Uncertainty principle (W. Heisenberg; 1927):
A principle, central to quantum mechanics, that states two complementary parameters (such as position & momentum, energy & time, or angular momentum & displacement) cannot both be known to infinite accuracy; the more you know regarding one, the less you know regarding the other.
It can be reveled in a quite clear way as it associate to position vs. momentum: To see something (let's say an electron), we ought to fire photons at it; they bounce off and come back to us, thus we can "see" it. If you select low-frequency photons, along a low energy, they do not pass on much momentum to the electron; however they give you a very fuzzy picture, thus you have a higher uncertainty in situation so that you can contain a higher certainty in momentum. Conversely, if you were to fire extremely high-energy photons (x-rays or gammas) at the electron, they would provide you a very apparent picture of where the electron is (higher certainty in position), however would impart great deal of momentum to the electron (higher uncertainty in momentum).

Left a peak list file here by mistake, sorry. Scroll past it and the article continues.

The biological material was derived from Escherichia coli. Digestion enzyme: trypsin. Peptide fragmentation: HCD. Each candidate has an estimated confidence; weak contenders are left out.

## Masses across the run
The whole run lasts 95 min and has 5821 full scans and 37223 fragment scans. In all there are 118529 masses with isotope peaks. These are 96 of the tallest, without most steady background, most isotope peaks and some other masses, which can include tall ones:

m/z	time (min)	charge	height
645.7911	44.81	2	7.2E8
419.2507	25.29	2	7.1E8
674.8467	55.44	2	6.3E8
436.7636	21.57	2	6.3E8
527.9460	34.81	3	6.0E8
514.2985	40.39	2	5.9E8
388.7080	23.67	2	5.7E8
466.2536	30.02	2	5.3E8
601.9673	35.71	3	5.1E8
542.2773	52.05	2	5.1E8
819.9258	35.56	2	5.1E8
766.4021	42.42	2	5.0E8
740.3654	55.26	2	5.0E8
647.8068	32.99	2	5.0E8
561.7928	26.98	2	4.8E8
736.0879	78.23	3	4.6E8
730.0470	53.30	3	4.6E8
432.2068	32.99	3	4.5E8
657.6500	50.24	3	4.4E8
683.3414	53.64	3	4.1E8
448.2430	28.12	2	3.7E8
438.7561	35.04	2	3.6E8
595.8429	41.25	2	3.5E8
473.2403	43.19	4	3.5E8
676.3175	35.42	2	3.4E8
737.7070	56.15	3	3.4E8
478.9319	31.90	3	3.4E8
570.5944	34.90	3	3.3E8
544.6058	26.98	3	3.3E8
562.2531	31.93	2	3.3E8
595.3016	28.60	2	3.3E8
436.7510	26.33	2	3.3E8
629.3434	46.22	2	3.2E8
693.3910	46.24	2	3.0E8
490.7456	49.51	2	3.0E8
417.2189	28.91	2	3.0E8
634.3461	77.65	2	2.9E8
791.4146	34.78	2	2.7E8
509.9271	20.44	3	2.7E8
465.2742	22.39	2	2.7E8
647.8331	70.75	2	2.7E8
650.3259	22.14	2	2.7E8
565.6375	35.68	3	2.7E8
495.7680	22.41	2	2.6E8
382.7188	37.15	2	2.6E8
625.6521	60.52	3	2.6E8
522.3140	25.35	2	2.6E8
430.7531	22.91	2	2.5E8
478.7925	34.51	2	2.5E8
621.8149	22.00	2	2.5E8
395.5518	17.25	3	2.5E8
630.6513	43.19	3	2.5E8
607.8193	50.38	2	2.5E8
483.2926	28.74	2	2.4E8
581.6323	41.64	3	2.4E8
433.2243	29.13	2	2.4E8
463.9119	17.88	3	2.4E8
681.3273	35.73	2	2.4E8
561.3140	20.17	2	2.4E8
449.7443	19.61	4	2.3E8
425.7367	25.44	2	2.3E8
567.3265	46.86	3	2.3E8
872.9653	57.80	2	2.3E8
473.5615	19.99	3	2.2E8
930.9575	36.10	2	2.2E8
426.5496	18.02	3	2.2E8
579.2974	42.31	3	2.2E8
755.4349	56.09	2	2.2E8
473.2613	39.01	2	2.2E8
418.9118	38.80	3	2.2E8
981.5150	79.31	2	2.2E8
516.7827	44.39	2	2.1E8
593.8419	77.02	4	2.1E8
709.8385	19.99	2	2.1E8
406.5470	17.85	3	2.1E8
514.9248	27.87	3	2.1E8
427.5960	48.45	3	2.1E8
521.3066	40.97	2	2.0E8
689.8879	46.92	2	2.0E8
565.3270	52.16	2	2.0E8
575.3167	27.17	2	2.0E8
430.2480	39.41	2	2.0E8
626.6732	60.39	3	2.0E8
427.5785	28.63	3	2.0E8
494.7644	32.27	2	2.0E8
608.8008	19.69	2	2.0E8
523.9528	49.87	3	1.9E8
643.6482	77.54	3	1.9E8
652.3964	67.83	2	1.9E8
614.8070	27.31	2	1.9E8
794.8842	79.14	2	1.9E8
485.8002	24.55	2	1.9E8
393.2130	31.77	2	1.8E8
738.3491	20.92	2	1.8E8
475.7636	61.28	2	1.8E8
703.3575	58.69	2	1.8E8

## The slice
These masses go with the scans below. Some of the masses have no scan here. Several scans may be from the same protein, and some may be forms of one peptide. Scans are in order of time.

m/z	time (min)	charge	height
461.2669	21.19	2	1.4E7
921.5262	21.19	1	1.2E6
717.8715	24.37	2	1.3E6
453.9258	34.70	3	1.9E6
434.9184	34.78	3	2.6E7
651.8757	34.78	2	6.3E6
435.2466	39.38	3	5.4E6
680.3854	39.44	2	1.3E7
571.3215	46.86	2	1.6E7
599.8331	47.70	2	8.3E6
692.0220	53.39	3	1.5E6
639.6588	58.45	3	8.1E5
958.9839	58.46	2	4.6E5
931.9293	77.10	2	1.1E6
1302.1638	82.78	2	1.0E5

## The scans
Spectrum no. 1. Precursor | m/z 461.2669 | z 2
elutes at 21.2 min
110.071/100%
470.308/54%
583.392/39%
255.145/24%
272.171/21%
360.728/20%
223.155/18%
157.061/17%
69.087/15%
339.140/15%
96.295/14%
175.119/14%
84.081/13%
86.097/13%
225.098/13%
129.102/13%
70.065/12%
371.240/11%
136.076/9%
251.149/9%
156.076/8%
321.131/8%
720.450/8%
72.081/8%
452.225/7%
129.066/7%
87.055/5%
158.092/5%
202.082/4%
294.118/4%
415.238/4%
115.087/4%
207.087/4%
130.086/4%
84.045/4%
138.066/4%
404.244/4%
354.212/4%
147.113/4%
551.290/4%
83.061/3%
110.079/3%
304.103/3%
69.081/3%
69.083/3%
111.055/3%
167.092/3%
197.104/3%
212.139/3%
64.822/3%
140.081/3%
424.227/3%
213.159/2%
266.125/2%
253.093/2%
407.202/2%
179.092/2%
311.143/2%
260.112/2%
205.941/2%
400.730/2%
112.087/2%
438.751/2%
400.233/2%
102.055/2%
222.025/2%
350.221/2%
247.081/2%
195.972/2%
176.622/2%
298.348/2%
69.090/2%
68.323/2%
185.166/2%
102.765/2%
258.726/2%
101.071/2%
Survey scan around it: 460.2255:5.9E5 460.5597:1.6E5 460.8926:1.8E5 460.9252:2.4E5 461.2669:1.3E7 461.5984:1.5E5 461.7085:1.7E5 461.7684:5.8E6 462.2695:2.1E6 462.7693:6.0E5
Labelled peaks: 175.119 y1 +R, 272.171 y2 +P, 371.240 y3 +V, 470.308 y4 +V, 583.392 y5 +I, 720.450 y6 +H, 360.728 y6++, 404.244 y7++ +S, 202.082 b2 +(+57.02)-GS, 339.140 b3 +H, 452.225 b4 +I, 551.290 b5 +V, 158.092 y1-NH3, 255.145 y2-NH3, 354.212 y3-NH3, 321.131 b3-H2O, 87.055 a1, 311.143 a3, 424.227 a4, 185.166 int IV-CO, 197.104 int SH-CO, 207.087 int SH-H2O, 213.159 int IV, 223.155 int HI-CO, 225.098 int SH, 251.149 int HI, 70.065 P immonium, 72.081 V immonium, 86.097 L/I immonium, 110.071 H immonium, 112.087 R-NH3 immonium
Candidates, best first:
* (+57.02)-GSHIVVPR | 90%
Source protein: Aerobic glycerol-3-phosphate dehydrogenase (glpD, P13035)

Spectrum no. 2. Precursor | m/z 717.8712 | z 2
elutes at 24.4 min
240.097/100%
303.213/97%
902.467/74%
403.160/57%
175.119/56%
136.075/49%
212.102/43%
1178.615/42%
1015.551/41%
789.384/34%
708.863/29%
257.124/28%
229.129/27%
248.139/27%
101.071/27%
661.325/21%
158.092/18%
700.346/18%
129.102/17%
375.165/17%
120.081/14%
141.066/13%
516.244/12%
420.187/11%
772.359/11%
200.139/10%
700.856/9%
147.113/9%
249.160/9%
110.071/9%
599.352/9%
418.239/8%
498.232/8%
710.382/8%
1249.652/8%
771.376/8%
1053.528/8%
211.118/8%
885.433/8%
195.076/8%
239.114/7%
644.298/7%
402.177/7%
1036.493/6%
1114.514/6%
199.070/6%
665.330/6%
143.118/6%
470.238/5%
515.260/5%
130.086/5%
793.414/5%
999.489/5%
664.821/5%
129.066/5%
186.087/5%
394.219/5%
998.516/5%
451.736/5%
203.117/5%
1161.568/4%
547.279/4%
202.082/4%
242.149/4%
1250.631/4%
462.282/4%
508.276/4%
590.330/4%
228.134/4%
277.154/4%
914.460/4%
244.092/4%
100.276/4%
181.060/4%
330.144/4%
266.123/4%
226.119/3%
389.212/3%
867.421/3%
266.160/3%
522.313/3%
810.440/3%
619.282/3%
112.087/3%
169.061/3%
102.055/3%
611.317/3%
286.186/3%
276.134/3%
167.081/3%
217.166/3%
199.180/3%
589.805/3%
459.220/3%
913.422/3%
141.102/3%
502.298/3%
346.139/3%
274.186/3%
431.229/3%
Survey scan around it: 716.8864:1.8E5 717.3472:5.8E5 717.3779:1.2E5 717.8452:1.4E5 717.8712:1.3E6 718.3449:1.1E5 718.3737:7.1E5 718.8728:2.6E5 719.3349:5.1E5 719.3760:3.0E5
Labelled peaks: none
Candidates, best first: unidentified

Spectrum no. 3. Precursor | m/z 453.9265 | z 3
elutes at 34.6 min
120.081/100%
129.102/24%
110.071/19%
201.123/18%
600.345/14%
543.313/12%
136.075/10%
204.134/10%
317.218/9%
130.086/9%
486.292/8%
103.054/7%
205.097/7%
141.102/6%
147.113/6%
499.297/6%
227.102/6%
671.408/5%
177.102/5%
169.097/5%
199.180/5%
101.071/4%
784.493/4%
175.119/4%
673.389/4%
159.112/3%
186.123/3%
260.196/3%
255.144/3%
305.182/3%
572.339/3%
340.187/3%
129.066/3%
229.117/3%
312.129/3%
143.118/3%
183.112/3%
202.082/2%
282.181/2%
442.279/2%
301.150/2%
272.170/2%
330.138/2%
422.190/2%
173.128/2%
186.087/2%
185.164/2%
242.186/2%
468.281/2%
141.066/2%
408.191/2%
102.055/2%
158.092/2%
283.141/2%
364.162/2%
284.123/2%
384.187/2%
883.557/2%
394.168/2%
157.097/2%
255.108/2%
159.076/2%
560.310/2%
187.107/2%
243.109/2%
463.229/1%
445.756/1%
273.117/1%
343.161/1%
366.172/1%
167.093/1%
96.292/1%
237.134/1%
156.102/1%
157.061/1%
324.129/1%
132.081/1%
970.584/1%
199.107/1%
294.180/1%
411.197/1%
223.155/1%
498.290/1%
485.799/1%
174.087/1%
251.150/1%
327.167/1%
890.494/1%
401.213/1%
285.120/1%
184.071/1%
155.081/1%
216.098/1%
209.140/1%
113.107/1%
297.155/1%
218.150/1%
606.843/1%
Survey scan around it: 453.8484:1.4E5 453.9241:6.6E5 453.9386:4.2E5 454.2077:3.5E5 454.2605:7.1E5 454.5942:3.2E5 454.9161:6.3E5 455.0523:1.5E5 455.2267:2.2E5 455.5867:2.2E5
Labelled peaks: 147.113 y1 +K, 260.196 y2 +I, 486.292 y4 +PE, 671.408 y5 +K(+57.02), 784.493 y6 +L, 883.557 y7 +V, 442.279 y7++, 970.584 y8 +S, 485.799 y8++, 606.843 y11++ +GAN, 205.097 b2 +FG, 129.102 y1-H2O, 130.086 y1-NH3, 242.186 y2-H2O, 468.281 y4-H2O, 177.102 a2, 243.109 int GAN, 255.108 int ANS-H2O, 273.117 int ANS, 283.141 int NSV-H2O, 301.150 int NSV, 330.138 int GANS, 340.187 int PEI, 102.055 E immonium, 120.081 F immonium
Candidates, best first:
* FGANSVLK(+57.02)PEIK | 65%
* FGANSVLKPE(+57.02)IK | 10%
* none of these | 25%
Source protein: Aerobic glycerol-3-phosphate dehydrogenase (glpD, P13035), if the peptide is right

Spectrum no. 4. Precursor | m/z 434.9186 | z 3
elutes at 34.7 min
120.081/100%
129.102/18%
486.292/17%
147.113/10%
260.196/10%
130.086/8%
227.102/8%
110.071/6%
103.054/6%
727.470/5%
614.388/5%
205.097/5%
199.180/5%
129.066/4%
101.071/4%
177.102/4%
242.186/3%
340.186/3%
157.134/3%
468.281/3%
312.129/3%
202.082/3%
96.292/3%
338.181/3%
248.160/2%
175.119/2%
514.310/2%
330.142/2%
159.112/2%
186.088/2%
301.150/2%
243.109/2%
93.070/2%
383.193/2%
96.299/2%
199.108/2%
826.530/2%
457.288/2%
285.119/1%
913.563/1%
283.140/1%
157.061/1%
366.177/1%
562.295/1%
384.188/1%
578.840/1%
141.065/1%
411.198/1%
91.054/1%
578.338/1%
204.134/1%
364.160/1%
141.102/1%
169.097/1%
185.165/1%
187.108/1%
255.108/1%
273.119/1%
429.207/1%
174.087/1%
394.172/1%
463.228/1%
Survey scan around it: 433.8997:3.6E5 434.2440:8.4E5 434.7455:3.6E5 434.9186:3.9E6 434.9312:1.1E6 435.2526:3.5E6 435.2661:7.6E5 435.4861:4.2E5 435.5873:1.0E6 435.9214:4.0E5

In a more general sense, the uncertainty principle tells us that the action of observing changes the observed in fundamental way.